The DSM-5 and You

There is a new book out that you have probably never heard of, and even more likely have never read even though it is on the Amazon top 100 list.  (It was number 7 when I wrote this post a few days ago.)  But it’s very important to all of us.  It is the Diagnostic and Statistical Manual of Mental Disorders, 5th Edition (DSM-5), and it is the bible, so to speak, in the world of psychology and psychiatry.  Being the last word in defining mental disorders and their symptoms, it has a huge influence on which mental health treatments insurance companies pay for, some legal matters, what special needs and mental health programs school systems put in place for our children, and which medications will be used to treat each mental disorder.  As with the previous editions, DSM-5 is controversial.  Some people dislike the changes in classification of certain mental disorders, some decry its lack of objectivity, and some say that it is flawed because many of the people who made the decisions concerning it have close ties to pharmaceutical companies.

One of the biggest objections has to do with the classification of things like grieving over the death of a loved one as a mental disorder if it lasts more than a very short period of time, and turning temper tantrums into something called “disruptive mood dysregulation disorder.”  And college students who drink excessively will more readily be termed alcoholics though many of them will become only moderate drinkers once they mature.  Some predict that more than half of us will be labeled with mental disorders as a result of DSM-5 – and will face the stigma that accompanies that label.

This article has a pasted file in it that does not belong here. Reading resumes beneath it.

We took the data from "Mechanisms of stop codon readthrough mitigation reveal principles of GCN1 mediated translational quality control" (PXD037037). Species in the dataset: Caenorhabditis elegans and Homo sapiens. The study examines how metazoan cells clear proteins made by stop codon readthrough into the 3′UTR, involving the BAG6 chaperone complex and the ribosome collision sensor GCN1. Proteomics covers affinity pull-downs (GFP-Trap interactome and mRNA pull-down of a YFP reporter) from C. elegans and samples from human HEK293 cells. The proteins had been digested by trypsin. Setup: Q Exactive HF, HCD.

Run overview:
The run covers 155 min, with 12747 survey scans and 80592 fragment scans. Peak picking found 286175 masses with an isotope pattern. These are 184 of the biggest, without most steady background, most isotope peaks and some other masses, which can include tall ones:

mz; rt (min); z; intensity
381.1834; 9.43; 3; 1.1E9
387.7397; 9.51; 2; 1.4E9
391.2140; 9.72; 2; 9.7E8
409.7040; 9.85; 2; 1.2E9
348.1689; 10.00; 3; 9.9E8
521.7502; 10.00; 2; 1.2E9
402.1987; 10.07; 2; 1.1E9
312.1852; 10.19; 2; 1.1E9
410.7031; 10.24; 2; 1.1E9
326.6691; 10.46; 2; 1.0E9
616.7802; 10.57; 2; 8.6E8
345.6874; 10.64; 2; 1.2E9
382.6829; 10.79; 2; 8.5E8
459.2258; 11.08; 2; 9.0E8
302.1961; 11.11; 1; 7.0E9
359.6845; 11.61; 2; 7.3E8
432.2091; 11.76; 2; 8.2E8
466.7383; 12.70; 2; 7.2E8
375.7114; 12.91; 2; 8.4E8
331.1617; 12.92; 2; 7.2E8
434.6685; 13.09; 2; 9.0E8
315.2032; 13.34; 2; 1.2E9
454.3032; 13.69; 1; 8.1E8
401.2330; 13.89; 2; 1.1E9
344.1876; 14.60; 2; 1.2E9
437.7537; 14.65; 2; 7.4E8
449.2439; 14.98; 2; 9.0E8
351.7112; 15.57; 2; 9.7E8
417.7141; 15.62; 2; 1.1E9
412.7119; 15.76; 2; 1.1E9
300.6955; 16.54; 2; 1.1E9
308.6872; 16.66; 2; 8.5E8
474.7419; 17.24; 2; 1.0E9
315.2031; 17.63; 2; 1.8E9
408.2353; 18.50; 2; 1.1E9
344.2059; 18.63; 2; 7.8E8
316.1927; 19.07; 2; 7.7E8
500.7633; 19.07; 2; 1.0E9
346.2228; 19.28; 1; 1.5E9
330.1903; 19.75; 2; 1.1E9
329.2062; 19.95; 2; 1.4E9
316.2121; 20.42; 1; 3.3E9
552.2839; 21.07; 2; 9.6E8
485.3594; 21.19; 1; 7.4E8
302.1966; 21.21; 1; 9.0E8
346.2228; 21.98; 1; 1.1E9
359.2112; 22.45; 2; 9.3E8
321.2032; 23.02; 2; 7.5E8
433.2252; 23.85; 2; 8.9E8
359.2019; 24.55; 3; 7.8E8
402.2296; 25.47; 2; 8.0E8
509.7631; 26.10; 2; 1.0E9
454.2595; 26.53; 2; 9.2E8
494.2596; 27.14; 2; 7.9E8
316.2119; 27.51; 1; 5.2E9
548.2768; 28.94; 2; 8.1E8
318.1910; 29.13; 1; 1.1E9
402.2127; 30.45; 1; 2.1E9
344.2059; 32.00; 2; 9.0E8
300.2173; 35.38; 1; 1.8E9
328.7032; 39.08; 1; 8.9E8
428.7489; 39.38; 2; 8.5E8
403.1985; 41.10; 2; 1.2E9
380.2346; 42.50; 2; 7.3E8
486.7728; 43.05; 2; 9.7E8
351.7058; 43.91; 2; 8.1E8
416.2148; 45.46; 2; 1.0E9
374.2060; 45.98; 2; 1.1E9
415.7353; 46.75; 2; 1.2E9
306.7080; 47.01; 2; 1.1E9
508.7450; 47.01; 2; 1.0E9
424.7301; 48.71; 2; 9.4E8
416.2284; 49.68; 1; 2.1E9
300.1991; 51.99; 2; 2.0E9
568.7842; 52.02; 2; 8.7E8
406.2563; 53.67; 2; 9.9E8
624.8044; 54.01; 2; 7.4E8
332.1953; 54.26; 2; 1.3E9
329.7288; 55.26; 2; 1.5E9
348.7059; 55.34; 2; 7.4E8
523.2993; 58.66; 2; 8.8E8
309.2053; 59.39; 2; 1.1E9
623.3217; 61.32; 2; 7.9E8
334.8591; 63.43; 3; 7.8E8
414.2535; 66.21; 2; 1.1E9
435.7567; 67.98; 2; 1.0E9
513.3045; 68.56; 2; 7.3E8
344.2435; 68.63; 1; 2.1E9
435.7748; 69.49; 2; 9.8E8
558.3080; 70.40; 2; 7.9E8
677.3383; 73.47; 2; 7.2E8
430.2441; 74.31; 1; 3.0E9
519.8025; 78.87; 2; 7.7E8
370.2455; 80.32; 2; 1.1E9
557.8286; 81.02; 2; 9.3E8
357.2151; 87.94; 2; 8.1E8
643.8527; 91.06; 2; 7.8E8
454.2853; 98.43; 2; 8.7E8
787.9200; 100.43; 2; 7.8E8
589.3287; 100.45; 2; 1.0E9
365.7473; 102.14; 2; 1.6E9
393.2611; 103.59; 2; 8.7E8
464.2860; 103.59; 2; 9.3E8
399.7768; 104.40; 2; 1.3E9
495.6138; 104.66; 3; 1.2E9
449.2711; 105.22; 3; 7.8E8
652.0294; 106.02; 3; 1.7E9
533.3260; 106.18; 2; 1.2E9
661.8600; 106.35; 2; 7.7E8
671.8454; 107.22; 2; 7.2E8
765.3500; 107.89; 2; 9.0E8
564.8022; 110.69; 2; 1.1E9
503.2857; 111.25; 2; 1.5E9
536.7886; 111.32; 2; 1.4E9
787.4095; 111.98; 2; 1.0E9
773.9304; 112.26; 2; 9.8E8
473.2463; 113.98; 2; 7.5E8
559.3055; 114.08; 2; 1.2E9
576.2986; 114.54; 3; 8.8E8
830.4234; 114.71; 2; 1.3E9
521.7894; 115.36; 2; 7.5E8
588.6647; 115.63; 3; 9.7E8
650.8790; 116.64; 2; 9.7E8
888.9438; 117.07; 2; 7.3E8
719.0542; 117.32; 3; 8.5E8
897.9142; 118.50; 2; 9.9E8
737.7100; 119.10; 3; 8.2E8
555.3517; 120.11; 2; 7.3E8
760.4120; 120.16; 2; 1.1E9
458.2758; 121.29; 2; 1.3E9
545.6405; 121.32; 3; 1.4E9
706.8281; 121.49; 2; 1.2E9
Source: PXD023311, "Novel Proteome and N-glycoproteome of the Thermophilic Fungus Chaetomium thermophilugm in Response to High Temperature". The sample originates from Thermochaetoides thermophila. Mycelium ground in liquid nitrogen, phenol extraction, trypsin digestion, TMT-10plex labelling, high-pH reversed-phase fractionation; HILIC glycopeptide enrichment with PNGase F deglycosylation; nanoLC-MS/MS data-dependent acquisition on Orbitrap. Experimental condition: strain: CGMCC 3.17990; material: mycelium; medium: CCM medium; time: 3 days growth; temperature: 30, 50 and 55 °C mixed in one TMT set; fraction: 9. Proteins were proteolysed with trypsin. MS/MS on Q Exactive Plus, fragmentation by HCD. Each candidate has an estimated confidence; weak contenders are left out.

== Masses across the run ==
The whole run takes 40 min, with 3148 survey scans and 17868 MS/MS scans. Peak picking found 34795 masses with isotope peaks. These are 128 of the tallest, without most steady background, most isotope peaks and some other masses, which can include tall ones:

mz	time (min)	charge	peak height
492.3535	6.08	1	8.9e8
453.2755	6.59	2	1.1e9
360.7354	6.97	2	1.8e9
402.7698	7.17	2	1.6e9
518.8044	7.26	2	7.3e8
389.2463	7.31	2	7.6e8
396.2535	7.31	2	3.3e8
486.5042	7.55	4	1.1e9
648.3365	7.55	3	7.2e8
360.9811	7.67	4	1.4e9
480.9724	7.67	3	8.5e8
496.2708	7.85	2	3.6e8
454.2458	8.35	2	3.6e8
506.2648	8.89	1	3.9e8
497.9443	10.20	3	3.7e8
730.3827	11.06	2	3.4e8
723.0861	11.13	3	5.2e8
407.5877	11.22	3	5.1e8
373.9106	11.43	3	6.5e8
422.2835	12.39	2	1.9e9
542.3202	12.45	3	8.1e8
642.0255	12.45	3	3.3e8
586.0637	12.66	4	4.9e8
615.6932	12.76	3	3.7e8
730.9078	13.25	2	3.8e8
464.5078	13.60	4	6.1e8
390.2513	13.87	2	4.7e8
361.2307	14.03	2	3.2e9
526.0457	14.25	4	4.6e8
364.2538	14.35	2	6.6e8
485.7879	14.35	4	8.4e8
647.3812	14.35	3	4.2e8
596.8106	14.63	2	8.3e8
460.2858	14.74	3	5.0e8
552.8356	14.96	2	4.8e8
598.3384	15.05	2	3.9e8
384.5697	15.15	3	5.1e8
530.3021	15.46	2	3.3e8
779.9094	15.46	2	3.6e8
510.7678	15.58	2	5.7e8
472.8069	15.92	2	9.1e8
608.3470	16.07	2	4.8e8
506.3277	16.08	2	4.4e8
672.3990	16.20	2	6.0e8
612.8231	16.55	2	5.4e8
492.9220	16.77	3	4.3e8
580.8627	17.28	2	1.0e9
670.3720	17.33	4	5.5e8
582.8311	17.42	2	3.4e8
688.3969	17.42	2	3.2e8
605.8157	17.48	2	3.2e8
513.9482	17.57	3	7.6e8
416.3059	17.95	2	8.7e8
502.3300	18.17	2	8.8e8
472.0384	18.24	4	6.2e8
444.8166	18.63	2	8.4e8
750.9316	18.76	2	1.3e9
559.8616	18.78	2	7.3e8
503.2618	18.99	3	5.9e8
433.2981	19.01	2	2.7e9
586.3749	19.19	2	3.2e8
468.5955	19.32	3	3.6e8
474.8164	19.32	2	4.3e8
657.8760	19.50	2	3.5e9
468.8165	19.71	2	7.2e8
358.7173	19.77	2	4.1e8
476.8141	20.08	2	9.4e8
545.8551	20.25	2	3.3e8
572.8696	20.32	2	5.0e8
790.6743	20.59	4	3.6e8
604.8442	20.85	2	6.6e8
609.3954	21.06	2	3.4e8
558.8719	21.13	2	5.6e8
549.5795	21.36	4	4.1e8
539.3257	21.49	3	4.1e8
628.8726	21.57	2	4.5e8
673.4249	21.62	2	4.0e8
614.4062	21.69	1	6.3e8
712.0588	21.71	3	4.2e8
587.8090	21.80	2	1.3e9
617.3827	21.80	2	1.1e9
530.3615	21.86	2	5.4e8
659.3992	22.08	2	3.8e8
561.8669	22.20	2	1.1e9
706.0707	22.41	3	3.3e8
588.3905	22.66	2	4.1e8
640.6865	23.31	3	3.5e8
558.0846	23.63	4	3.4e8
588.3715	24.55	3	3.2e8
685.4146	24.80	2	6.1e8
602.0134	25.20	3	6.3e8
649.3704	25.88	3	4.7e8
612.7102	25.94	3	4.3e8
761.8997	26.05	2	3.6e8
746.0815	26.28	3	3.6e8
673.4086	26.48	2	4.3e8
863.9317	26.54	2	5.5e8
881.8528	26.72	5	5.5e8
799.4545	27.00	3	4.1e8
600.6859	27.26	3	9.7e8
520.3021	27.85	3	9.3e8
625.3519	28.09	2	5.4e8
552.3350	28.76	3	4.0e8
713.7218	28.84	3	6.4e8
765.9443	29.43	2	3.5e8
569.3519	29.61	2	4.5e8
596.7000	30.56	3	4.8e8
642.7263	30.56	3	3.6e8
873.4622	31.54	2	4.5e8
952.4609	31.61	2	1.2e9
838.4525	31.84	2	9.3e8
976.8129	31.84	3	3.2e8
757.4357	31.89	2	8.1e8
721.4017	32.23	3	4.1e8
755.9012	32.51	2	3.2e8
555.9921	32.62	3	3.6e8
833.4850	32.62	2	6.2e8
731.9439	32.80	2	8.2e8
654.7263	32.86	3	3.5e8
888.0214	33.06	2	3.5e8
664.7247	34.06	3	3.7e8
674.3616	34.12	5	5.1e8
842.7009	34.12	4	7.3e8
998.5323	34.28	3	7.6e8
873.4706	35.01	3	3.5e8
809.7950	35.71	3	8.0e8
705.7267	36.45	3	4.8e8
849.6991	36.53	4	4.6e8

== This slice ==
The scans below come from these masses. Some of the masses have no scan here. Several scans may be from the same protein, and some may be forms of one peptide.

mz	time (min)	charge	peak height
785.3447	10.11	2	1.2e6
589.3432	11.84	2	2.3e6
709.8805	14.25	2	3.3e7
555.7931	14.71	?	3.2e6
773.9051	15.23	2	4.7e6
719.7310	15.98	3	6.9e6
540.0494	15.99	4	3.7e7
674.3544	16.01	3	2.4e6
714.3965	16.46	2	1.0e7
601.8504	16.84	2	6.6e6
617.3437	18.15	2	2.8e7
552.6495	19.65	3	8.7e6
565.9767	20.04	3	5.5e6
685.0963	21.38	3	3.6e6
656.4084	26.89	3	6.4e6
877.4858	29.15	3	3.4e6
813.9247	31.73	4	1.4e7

Below you will find two articles about the DSM-5:

A Time magazine article defending the DSM-5

An interview with Gary Greenberg author of The Book of Woes: The DSM and the Unmaking of Psychiatry which highlights his concerns about the DSM-5

I am also including an interview with Greenberg that was shown recently on Book TV.  The interview is about so much more than the DSM-5 issue that it is well worth watching.  For instance Greenberg says that psychiatrists often make a diagnosis of a patient’s problems (that is, give it a name) so they can get paid by the insurance companies.  He added that psychiatrists often choose a diagnosis that is somewhat general and not too stigmatizing whenever possible.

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